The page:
STOCKHOLM (Reuters) – Volvo Cars is talking to Chinese investors as well as U.S. tech investors as the company seeks external finance for its Polestar performance electric car brand, the Swedish carmaker’s CEO said on Thursday. Volvo Cars CEO Hakan Samuelsson presents fourth quarter 2018 results at the company’s showroom in Stockholm, Sweden February 7, 2019. REUTERS/Esha Vaish
Carmakers are having to strike partnerships to cut the burden and cost of building new electric and autonomous vehicles, while also grappling with the challenges of Washington’s trade war with China and sales delays due to new emissions regulations.
Volvo and Chinese parent Geely have each held a 50 percent stake in Polestar since 2017, when they agreed to jointly invest 5 billion Chinese yuan renminbi ($736 million) to fund its initial development as a luxury electric car.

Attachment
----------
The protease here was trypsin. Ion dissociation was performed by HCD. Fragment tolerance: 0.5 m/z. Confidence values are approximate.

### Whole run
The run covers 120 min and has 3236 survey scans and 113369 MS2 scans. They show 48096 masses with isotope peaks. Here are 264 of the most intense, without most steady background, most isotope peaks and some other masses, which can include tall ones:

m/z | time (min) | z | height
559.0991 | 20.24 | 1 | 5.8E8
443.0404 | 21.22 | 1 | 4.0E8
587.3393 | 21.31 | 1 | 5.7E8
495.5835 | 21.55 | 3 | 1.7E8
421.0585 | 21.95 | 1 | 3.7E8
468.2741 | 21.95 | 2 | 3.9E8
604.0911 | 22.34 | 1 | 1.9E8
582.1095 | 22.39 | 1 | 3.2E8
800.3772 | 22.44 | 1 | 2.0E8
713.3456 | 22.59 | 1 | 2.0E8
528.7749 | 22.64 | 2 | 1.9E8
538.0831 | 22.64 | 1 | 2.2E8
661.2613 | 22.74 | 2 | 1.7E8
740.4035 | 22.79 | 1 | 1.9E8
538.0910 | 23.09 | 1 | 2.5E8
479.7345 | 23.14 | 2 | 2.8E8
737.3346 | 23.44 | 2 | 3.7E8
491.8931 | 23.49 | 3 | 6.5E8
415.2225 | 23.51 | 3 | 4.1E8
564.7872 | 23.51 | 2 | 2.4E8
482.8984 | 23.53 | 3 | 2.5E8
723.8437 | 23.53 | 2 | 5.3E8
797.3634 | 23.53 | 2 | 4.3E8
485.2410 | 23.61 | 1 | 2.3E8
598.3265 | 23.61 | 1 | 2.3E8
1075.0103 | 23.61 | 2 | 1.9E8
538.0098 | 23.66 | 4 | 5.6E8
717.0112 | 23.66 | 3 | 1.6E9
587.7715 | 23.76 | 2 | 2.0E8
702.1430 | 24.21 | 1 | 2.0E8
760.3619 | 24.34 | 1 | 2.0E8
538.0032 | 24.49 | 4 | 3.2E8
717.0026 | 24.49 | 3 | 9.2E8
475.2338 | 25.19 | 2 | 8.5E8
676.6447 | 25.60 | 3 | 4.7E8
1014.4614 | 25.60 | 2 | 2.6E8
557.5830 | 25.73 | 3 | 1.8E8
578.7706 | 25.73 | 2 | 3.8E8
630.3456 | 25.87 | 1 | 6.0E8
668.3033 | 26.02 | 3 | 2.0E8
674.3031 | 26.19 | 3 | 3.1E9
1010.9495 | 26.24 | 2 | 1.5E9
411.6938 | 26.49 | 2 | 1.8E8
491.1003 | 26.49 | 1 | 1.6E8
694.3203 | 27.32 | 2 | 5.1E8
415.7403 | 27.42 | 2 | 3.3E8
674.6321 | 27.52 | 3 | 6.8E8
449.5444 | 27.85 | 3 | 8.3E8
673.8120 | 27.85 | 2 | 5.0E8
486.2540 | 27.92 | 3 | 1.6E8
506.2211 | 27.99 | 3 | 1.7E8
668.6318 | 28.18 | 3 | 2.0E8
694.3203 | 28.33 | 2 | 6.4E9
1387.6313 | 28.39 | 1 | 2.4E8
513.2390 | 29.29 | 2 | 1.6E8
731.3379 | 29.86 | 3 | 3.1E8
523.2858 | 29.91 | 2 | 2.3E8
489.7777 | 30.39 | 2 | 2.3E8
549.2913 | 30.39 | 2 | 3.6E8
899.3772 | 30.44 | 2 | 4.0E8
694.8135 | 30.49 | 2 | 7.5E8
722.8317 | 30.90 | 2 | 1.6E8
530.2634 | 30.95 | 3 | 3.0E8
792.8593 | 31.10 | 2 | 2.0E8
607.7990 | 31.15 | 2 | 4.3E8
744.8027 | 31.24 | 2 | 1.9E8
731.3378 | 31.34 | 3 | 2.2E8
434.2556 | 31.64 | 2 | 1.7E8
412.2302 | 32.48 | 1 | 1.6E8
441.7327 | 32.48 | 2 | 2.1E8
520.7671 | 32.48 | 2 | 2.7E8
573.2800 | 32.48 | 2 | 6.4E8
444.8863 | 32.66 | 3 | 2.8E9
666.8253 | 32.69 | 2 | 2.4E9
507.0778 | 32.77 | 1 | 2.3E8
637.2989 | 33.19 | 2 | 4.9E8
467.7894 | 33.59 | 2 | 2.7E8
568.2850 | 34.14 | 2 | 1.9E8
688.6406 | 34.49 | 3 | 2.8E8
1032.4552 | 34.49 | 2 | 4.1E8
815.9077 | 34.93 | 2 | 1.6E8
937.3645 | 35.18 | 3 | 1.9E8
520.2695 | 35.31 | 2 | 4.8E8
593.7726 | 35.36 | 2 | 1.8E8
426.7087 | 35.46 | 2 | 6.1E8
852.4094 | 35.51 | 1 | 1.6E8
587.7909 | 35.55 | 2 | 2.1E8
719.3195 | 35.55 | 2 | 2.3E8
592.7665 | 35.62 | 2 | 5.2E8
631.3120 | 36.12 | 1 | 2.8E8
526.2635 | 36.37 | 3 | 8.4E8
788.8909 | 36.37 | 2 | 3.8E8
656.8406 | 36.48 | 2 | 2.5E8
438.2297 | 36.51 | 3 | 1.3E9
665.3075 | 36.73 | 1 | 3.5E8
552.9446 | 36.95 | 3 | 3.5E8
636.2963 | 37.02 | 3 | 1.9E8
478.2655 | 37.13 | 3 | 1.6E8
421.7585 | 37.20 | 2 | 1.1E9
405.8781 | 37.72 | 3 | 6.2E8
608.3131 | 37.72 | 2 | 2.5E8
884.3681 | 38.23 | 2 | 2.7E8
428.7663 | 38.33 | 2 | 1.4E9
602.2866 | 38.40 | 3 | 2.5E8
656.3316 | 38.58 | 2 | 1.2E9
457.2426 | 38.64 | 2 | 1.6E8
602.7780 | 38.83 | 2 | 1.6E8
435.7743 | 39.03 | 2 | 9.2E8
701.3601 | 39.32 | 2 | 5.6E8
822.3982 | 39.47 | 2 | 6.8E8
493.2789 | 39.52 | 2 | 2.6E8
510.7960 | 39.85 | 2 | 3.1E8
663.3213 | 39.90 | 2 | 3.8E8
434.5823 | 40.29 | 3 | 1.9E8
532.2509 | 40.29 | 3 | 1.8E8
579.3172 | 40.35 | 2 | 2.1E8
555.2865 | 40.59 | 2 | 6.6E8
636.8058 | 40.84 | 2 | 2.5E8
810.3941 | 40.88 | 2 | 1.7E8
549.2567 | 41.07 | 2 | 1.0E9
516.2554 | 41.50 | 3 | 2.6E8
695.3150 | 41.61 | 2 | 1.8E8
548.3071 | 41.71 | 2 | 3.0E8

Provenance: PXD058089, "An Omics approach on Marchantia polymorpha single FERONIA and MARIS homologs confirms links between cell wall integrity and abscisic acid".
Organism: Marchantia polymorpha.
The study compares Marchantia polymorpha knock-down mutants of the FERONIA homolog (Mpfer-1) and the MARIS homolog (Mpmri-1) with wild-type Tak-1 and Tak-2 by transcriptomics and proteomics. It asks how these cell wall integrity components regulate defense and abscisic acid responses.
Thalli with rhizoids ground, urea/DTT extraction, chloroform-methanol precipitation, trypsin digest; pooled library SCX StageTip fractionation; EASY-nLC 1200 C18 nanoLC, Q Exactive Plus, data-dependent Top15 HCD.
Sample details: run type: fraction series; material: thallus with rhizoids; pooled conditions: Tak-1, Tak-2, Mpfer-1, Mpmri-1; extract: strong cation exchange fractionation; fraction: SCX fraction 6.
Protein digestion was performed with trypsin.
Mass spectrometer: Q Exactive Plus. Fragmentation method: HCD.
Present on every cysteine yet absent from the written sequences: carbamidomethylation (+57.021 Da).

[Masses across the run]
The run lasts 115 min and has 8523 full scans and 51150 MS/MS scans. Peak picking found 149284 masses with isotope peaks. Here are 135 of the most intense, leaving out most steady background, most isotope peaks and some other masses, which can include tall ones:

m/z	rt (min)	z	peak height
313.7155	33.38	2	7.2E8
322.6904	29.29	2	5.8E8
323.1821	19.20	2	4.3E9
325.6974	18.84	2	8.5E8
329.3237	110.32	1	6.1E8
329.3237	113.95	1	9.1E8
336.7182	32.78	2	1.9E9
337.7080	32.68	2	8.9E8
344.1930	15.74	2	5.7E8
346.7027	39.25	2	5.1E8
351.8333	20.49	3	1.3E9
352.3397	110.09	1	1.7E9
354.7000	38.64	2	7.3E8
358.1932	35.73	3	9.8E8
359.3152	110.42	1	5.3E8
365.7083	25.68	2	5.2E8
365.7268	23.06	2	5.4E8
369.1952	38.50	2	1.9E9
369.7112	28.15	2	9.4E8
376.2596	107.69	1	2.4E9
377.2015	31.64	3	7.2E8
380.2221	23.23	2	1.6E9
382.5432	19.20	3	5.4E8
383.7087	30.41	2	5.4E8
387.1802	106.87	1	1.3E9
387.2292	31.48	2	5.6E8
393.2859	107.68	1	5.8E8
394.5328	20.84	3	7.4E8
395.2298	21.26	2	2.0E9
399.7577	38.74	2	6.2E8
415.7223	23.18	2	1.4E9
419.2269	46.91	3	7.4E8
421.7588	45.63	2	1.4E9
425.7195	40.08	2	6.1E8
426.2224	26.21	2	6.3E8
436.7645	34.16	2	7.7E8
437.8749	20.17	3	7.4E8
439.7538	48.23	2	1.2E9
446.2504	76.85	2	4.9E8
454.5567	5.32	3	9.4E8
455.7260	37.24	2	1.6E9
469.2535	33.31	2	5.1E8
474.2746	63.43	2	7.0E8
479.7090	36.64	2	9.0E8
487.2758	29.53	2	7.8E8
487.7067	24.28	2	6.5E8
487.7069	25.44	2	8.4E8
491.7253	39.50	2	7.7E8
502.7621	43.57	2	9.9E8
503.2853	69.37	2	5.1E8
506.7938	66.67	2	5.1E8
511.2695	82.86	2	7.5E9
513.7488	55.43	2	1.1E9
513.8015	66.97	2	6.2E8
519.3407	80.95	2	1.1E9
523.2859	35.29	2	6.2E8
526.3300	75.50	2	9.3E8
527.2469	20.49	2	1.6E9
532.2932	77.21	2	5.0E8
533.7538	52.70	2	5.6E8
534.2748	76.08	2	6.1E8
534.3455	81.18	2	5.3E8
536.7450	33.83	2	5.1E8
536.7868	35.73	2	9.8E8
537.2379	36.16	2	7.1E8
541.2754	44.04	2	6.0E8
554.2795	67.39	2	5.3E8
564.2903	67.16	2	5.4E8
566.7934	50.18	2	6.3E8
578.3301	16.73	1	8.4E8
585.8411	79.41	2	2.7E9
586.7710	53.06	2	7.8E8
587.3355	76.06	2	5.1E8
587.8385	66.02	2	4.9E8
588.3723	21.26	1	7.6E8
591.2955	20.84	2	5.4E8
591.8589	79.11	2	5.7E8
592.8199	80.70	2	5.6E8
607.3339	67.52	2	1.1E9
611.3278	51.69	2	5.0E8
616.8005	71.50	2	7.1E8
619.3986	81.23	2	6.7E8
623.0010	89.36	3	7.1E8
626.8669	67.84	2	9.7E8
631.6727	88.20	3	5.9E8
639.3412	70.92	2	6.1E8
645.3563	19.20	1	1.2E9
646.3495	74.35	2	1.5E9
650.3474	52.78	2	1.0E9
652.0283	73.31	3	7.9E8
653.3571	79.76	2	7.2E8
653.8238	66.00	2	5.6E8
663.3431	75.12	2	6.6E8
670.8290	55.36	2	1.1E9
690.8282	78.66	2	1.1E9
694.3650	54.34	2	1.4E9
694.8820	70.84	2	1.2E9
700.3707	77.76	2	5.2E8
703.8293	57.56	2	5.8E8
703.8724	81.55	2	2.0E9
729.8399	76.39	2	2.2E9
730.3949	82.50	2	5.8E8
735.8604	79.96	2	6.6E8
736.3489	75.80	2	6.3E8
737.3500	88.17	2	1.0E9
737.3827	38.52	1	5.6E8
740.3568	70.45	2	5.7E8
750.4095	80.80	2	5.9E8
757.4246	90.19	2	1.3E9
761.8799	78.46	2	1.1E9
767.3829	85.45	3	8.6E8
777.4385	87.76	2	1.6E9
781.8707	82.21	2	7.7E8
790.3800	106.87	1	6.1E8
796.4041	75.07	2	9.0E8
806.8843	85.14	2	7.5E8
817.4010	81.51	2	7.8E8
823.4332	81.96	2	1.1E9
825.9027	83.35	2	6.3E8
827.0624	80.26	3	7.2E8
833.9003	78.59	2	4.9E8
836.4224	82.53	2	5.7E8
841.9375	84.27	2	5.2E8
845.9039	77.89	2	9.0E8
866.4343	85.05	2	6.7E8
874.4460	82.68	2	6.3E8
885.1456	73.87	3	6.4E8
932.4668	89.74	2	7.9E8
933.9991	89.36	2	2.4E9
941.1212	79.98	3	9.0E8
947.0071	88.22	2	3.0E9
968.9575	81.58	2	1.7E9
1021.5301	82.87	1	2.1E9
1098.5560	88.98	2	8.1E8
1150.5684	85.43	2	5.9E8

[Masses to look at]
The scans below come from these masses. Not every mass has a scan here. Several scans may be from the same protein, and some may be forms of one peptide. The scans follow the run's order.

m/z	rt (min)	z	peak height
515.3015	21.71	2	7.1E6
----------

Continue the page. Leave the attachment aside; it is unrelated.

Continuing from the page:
“There’s a big interest now to invest in the future of mobility and electrification and autonomous drive. So I think we have a very strong story with Polestar which is attractive to many,” Volvo CEO Hakan Samuelsson told journalists.
“We’re looking of course in Asia, China but also some known tech investors on the West Coast,” he said, adding that the fundraising could happen via a private placement and would depend on a good valuation and an attractive case.
Last month, Samuelsson told Germany’s Capital magazine that Polestar could tap financial investors as a precursor to a listing, but the company had also said then that there were no immediate plans to explore this.
“Right now we have the financing we need for the time being (for Polestar)… We need funding to drive the very expensive development so let’s see how fast that can happen,” he said.
On February 27, Polestar will unveil the Polestar 2, a sedan that Polestar has widely touted as competitor to Tesla’s Model 3 and […]